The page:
WORCESTER — They were kidnapped and murdered in Iraq, persecuted because of their ancient Mandaean religion and pacifist beliefs that made them easy targets amid chaotic, sectarian violence.
They fled in droves and found an unlikely home in Worcester, where 2,500 refugees now make up what is believed to be the largest Mandaean community in the United States and second-largest in the world outside the Middle East.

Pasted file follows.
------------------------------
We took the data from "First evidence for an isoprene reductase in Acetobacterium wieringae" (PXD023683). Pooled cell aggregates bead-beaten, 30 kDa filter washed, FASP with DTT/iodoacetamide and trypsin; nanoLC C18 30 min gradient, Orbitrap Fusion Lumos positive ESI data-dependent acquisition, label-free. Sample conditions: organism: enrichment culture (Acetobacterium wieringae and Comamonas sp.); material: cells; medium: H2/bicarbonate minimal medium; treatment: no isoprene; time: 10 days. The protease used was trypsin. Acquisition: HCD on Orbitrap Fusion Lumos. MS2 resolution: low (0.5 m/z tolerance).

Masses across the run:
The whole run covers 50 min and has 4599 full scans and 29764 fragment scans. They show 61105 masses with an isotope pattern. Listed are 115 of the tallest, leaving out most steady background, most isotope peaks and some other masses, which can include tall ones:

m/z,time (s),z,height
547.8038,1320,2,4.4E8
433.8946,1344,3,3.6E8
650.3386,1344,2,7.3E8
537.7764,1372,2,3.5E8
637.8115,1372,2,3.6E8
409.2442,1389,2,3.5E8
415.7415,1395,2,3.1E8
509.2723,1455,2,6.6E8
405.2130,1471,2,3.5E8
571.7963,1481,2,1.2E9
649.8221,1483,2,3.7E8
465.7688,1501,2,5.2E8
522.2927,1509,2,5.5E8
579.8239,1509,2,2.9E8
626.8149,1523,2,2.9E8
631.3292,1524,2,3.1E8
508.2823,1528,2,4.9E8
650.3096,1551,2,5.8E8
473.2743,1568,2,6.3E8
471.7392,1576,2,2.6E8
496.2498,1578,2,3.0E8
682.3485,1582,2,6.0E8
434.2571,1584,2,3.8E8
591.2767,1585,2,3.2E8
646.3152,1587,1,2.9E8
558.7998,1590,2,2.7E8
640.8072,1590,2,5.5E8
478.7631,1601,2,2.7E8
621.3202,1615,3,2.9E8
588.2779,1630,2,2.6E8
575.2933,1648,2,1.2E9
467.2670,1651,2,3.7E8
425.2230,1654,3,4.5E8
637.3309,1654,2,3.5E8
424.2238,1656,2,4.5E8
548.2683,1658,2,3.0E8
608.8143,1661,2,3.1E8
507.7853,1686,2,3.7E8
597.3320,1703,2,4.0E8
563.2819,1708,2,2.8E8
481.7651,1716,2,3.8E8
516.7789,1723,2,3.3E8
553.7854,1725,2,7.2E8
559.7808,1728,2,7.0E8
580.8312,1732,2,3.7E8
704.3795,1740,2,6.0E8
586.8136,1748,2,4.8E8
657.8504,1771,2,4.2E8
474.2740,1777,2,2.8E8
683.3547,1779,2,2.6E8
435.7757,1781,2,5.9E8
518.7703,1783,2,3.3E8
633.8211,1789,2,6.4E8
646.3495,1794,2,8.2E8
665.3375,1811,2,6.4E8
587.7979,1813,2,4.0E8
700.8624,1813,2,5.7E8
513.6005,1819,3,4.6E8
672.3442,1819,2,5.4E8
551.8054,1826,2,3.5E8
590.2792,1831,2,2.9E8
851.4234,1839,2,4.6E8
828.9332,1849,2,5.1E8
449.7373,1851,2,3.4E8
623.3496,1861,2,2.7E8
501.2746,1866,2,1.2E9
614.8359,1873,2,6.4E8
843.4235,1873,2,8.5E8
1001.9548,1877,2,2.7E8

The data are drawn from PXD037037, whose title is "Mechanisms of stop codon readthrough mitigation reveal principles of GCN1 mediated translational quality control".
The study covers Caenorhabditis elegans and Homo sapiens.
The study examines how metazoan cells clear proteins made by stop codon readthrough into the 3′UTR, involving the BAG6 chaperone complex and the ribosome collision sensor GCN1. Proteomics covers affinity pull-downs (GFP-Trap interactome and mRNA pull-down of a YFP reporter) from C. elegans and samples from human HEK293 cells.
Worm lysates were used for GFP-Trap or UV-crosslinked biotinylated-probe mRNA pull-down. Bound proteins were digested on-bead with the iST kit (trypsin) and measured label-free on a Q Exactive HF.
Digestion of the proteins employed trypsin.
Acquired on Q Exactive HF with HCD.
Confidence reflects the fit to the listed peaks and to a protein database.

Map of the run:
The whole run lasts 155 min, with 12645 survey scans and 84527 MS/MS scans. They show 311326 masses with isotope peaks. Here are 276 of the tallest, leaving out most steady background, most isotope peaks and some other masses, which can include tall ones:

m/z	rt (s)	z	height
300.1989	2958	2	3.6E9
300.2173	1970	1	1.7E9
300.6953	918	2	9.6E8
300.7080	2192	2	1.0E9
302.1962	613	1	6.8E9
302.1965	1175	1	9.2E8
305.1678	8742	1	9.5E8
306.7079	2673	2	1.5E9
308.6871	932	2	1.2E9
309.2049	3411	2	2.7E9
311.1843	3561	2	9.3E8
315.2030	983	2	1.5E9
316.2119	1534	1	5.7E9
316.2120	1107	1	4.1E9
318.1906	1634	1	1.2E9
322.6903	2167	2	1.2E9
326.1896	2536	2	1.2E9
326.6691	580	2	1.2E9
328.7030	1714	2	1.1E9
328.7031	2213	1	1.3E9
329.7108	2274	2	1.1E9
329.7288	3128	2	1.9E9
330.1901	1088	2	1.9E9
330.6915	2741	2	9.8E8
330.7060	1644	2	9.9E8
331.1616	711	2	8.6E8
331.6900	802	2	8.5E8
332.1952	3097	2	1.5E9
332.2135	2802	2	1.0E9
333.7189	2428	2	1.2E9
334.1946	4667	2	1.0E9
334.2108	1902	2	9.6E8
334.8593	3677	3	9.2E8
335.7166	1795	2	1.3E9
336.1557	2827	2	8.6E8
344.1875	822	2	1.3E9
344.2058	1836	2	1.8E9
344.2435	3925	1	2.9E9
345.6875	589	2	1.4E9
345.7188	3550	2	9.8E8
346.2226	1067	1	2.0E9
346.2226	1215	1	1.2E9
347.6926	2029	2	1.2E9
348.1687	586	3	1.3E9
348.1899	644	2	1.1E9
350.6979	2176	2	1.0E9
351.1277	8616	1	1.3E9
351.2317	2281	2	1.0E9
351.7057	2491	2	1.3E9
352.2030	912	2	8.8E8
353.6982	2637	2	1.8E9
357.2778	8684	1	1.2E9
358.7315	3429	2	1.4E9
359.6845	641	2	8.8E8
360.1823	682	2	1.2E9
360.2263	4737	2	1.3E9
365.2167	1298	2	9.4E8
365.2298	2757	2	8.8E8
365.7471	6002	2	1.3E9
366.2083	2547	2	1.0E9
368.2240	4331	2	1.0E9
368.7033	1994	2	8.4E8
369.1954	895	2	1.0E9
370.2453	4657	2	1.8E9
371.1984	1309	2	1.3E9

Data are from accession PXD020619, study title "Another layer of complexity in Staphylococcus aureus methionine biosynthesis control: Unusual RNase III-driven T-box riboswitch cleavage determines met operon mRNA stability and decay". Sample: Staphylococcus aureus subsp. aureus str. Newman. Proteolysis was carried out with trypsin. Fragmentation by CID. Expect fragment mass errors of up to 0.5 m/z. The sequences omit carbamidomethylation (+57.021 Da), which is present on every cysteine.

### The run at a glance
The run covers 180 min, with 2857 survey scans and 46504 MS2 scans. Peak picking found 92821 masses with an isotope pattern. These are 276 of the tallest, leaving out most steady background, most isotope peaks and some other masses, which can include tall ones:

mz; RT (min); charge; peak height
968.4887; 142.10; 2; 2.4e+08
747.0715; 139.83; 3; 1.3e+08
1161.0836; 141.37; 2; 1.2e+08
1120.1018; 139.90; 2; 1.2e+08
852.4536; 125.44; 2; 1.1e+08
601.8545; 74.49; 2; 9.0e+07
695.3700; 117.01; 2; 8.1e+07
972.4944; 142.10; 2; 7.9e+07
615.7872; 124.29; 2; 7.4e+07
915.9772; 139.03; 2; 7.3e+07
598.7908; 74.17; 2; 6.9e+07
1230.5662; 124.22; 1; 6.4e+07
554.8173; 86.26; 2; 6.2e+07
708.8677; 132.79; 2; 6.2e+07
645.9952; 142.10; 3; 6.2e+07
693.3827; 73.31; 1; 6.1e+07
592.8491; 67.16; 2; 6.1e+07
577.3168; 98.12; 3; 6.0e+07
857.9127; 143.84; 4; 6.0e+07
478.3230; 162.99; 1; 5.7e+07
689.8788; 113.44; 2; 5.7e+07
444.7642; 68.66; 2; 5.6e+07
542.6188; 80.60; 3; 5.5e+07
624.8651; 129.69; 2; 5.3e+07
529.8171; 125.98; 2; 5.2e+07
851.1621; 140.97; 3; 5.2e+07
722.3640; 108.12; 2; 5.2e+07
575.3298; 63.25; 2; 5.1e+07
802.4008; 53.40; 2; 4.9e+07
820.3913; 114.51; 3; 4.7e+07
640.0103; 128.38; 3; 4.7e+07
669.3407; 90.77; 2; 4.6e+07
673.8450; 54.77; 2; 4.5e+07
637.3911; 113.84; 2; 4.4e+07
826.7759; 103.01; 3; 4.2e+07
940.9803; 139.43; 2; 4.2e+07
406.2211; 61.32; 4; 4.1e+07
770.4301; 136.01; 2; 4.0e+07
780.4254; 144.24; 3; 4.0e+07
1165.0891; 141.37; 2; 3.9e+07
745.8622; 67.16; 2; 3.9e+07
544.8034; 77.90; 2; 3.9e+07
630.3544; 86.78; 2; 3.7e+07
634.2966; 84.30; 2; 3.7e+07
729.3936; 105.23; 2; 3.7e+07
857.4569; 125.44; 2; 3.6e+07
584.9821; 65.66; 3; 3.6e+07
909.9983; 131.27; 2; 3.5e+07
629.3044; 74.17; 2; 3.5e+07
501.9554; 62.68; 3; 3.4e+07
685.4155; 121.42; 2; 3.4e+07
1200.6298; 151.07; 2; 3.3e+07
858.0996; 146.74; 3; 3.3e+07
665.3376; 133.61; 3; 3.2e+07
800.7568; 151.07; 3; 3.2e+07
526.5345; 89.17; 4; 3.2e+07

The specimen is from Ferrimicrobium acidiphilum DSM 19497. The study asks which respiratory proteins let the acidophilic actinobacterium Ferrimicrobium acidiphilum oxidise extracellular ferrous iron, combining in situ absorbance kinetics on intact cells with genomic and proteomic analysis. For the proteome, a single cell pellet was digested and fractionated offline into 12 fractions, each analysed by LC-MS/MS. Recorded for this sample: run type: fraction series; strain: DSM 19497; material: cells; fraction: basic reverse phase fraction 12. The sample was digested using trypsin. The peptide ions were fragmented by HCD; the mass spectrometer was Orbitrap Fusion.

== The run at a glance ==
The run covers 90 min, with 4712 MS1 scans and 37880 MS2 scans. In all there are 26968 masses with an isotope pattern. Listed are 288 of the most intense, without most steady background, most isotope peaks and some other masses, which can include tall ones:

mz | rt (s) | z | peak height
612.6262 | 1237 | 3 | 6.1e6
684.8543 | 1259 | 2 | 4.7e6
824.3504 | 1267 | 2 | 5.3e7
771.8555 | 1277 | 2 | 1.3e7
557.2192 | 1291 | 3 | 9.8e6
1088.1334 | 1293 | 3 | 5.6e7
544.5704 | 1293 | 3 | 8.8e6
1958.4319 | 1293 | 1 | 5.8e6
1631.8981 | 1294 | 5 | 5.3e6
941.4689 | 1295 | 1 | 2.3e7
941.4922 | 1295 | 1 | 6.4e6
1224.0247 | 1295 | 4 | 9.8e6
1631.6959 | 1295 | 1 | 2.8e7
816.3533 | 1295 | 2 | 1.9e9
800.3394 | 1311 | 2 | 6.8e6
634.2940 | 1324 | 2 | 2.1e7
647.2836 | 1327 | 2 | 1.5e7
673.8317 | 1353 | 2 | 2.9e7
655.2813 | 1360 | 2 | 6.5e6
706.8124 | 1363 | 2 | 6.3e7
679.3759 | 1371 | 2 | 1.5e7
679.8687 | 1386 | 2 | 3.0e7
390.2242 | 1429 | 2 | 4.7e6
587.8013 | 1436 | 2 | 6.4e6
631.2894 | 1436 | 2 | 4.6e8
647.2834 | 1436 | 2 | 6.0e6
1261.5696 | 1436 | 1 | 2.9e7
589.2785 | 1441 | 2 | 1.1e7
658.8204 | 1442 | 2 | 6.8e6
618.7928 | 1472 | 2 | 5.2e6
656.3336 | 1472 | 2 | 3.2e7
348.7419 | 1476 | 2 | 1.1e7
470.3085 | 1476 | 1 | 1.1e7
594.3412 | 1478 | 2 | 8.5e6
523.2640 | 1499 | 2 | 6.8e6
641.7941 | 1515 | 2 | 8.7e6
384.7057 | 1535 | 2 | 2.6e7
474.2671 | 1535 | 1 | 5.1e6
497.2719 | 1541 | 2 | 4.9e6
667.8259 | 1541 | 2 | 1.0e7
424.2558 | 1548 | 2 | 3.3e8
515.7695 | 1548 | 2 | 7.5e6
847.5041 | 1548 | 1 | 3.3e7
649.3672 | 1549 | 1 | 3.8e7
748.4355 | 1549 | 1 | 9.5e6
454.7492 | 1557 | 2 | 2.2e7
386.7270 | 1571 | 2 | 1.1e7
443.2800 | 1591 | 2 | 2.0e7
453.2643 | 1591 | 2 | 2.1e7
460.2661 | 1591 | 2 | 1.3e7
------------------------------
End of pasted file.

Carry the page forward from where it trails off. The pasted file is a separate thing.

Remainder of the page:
The Mandaeans have found safety and acceptance since they began arriving here in 2008, freely practicing a monotheistic religion that predates Christianity and Islam. But they still do not have a temple — a “mandi” for baptisms, marriages, and birth and death rituals — and whether one is built could determine if they continue to call Worcester home.
“Work is not the anchor, living in an apartment is not an anchor, the mandi is the anchor,” said Wisam Breegi, a leader of the Mandaean community.